Thursday, July 12, 2007

Codependence. No More!

I recently listened to a Mars Hill Audio Conversation called Self, Society, and the Diagnosis of Addiction in which Ken Myers spoke with sociologist John Steadman Rice (author of A Disease of One's Own: Psychotherapy, Addiction, and the Emergence of Co-Dependency) about the concept of codependency. Rice maintains that codependency is not an objectively existing condition like a disease but rather a discourse that people adopt in order to make sense of their lives, particularly to describe the relationship between the self and society. Codependency, then, is not something that people have but is rather a conceptual framework that people choose in order to account for intra- and interpersonal problems.

Rice went on to describe how widespread the concept of codependency has become and how its definition has broadened since its origin in recovery groups such as Al-Anon. Melody Beattie, perhaps codependency's greatest popularizer, offers the following definition of a codependent person in her Codependent No More: How to Stop Controlling Others and Start Caring for Yourself:

A codependent person is one who has let another person's behavior affect him or her, and who is obsessed with controlling that person's behavior (Hazelden, 1986, p. 36).
Beattie continues by listing a variety of ways that codependency manifests itself including obsessive helping, caretaking, low self-worth bordering on self-hatred, self-repression, excessive anger and guilt, and focus on others to the abandonment of one's self. Incidentally, to give you an idea of how influential a voice Beattie's is, Codependent No More, originally published in 1986, had sold more than six million copies by the summer of 2001 and, according to Rice, enjoyed a 152-week stint on Publisher Weekly's bestseller list. Beattie's own site boasts that an average of 15,000 people per month are purchasing copies.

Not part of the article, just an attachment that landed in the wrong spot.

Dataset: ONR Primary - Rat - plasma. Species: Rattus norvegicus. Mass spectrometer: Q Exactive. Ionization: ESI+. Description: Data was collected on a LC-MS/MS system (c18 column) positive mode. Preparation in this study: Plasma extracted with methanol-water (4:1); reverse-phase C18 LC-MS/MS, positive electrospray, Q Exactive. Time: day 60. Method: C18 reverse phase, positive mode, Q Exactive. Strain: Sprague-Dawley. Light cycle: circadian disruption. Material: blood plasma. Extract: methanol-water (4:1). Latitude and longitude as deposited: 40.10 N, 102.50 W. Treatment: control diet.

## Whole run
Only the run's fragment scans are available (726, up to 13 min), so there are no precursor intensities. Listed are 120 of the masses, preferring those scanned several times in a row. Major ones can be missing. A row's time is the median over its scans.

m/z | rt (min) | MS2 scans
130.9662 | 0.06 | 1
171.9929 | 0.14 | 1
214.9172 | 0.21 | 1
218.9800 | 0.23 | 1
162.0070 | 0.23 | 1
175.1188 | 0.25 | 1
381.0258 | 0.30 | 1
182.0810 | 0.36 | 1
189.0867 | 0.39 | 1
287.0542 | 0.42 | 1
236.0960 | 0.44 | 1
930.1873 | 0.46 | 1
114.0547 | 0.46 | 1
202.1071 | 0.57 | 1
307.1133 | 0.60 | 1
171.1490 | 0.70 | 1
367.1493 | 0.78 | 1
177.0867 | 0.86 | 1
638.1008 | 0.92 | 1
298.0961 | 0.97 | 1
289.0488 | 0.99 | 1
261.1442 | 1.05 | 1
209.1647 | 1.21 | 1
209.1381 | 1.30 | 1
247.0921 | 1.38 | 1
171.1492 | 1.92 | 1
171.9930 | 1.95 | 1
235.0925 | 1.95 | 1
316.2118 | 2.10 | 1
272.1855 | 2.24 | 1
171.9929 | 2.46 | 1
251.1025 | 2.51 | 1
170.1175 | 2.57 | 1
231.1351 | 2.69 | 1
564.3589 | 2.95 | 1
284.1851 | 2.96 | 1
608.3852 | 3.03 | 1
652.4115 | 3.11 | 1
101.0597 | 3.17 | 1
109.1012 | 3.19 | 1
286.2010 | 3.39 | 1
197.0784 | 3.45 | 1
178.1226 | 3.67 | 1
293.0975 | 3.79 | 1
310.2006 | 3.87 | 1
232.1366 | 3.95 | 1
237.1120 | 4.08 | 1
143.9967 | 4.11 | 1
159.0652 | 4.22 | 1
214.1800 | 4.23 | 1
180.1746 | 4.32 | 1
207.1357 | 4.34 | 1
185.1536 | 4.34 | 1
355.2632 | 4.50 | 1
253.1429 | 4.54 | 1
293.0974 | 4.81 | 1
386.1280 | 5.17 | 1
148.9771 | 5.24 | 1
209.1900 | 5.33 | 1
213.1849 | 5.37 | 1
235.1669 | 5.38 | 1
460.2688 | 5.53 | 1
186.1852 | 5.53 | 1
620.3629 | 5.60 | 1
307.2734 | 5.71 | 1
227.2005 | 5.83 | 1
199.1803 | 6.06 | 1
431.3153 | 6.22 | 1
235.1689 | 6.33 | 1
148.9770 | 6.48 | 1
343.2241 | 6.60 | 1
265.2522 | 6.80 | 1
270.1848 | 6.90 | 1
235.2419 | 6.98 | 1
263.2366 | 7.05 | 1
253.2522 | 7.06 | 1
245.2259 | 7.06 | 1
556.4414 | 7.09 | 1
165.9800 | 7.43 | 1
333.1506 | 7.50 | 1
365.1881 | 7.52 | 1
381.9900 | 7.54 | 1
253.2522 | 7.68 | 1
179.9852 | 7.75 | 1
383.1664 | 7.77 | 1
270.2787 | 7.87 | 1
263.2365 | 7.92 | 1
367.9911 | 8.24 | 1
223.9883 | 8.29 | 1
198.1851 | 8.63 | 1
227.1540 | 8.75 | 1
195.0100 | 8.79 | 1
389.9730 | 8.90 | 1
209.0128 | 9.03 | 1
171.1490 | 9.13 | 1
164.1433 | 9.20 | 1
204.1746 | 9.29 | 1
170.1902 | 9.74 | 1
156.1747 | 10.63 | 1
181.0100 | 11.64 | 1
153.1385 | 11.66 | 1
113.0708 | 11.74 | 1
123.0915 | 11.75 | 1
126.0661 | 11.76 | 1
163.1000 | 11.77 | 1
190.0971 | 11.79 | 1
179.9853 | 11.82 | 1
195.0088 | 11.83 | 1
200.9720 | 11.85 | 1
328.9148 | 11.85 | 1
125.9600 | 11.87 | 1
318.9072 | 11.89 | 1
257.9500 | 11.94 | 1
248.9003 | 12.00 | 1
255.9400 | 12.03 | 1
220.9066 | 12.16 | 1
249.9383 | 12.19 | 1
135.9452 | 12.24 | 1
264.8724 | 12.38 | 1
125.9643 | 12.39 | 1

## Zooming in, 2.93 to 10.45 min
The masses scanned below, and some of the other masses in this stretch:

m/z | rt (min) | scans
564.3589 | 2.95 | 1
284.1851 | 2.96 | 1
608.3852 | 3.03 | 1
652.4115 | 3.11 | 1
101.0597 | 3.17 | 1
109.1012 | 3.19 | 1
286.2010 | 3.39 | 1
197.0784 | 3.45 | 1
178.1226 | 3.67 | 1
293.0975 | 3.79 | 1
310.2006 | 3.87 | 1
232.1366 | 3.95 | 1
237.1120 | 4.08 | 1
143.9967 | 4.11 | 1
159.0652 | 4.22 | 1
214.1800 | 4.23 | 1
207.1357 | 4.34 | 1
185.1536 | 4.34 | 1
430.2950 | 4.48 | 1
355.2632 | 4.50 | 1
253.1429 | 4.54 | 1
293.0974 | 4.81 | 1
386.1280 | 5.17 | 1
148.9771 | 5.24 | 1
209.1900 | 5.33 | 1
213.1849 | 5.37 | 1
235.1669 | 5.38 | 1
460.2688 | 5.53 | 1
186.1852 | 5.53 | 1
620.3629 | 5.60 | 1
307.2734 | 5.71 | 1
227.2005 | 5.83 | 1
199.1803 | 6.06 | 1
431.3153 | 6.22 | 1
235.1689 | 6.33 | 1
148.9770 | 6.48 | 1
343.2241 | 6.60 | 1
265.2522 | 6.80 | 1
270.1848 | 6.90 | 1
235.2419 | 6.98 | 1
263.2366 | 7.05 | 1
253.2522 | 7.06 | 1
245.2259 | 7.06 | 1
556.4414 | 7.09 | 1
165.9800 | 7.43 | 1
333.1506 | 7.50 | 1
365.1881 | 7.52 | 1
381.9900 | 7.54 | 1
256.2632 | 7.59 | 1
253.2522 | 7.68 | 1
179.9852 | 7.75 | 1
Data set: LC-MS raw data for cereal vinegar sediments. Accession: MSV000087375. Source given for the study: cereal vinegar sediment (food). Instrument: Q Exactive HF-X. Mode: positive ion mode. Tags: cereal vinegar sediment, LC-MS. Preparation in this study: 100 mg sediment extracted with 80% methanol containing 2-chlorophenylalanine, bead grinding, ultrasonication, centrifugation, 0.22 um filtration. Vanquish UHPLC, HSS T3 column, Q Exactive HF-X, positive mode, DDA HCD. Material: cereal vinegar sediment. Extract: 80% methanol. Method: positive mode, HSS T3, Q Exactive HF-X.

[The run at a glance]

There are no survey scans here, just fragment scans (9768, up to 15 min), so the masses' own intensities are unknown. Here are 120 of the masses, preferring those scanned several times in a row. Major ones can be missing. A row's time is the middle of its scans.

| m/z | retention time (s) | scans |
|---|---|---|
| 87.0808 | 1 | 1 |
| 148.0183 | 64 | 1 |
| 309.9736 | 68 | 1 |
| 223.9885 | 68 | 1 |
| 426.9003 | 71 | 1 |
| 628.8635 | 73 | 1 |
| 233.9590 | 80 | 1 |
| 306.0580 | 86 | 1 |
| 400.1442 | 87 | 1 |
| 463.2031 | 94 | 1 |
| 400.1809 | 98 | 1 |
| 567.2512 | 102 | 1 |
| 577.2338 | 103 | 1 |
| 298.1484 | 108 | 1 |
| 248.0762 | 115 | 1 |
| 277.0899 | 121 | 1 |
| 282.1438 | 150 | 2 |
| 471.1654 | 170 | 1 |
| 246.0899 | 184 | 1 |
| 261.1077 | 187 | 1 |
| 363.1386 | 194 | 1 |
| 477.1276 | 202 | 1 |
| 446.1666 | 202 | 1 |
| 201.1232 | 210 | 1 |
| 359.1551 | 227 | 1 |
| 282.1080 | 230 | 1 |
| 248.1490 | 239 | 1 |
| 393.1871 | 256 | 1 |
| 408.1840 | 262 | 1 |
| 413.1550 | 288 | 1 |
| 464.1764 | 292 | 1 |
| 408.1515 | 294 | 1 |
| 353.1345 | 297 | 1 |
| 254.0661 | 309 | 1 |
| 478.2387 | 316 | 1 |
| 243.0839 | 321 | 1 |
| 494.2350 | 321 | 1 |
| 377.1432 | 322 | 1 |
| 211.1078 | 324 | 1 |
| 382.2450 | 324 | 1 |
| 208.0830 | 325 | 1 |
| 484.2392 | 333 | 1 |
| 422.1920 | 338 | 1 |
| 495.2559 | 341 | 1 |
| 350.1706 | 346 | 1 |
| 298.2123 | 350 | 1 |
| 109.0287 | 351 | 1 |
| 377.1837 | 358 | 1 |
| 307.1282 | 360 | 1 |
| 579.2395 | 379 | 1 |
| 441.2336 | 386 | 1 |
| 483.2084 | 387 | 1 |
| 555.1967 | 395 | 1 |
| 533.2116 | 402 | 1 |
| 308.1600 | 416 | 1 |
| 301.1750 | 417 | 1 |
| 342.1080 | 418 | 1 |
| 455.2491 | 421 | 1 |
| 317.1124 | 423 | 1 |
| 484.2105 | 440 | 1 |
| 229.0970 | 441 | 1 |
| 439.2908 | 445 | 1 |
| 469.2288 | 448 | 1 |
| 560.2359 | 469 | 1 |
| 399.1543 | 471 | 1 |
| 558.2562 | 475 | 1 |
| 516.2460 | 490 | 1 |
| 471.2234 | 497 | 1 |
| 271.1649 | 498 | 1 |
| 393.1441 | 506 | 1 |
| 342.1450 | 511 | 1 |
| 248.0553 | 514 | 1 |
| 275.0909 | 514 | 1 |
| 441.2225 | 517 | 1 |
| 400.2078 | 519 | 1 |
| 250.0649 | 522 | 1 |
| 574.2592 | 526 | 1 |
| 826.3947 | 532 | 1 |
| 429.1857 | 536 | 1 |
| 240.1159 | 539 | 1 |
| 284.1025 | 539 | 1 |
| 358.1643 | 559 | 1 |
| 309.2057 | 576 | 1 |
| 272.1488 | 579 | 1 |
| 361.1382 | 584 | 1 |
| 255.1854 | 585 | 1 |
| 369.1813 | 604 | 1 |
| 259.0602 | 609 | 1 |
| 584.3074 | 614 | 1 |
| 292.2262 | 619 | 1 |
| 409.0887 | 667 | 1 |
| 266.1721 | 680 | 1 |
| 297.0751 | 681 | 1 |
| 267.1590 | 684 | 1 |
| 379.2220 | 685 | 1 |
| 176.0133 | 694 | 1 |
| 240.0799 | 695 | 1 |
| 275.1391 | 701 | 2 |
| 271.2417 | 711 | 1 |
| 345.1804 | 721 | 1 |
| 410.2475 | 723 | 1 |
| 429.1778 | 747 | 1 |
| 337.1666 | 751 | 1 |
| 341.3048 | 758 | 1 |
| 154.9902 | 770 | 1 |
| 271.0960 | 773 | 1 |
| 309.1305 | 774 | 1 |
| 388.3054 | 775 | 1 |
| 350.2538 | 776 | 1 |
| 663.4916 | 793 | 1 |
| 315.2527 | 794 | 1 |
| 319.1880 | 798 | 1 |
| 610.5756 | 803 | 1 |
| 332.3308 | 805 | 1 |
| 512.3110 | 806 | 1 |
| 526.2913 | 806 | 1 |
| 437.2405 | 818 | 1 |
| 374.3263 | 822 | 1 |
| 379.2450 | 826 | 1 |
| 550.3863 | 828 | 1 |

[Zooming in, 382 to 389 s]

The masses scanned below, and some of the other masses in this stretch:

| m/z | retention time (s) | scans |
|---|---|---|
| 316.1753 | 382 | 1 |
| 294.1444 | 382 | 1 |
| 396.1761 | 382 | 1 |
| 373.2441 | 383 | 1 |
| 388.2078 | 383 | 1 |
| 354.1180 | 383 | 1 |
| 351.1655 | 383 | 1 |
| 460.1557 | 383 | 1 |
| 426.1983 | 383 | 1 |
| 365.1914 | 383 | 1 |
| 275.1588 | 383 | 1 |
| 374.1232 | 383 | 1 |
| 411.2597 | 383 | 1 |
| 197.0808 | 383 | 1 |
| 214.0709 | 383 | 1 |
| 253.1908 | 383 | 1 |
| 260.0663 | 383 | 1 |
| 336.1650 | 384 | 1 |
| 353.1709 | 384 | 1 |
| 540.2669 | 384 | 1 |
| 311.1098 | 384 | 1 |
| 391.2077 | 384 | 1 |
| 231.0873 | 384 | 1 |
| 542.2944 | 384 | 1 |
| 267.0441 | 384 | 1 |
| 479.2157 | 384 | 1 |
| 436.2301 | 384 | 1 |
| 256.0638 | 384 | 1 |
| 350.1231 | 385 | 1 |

Rice believes (I think with good reason) that the train of thought espoused by Beattie and another noted advocate of codependency theory, John Bradshaw (whose seminars you may have caught on public television), is dependent upon the thinking of Abraham Maslow (whose influence on Christian thought I blogged about here) and Carl Rogers whom Rice refers to as "liberation psychotherapists." Maslow, Rogers, and the contemporary heralds of codependency theory share two foundational assumptions. The first is that human nature is intrinsically either benign or benevolent. The second is that psychological and relational problems are the products of repression of the true self by external, familial and/or societal forces. Since the true self is at least morally neutral and at best predisposed to kindness, then any corruption of the self must be the result of its having been stifled by others. Referring to Beattie's description of the codependent person, the tendency to be obsessed with controlling others' behavior is not due to any intrinsic moral flaw in human nature but is rather the consequence of repression of the authentic self. The remedy to such repression is the pursuit of autonomy, liberation from the constraints of norms, expectations, and moral judgments that come from external sources.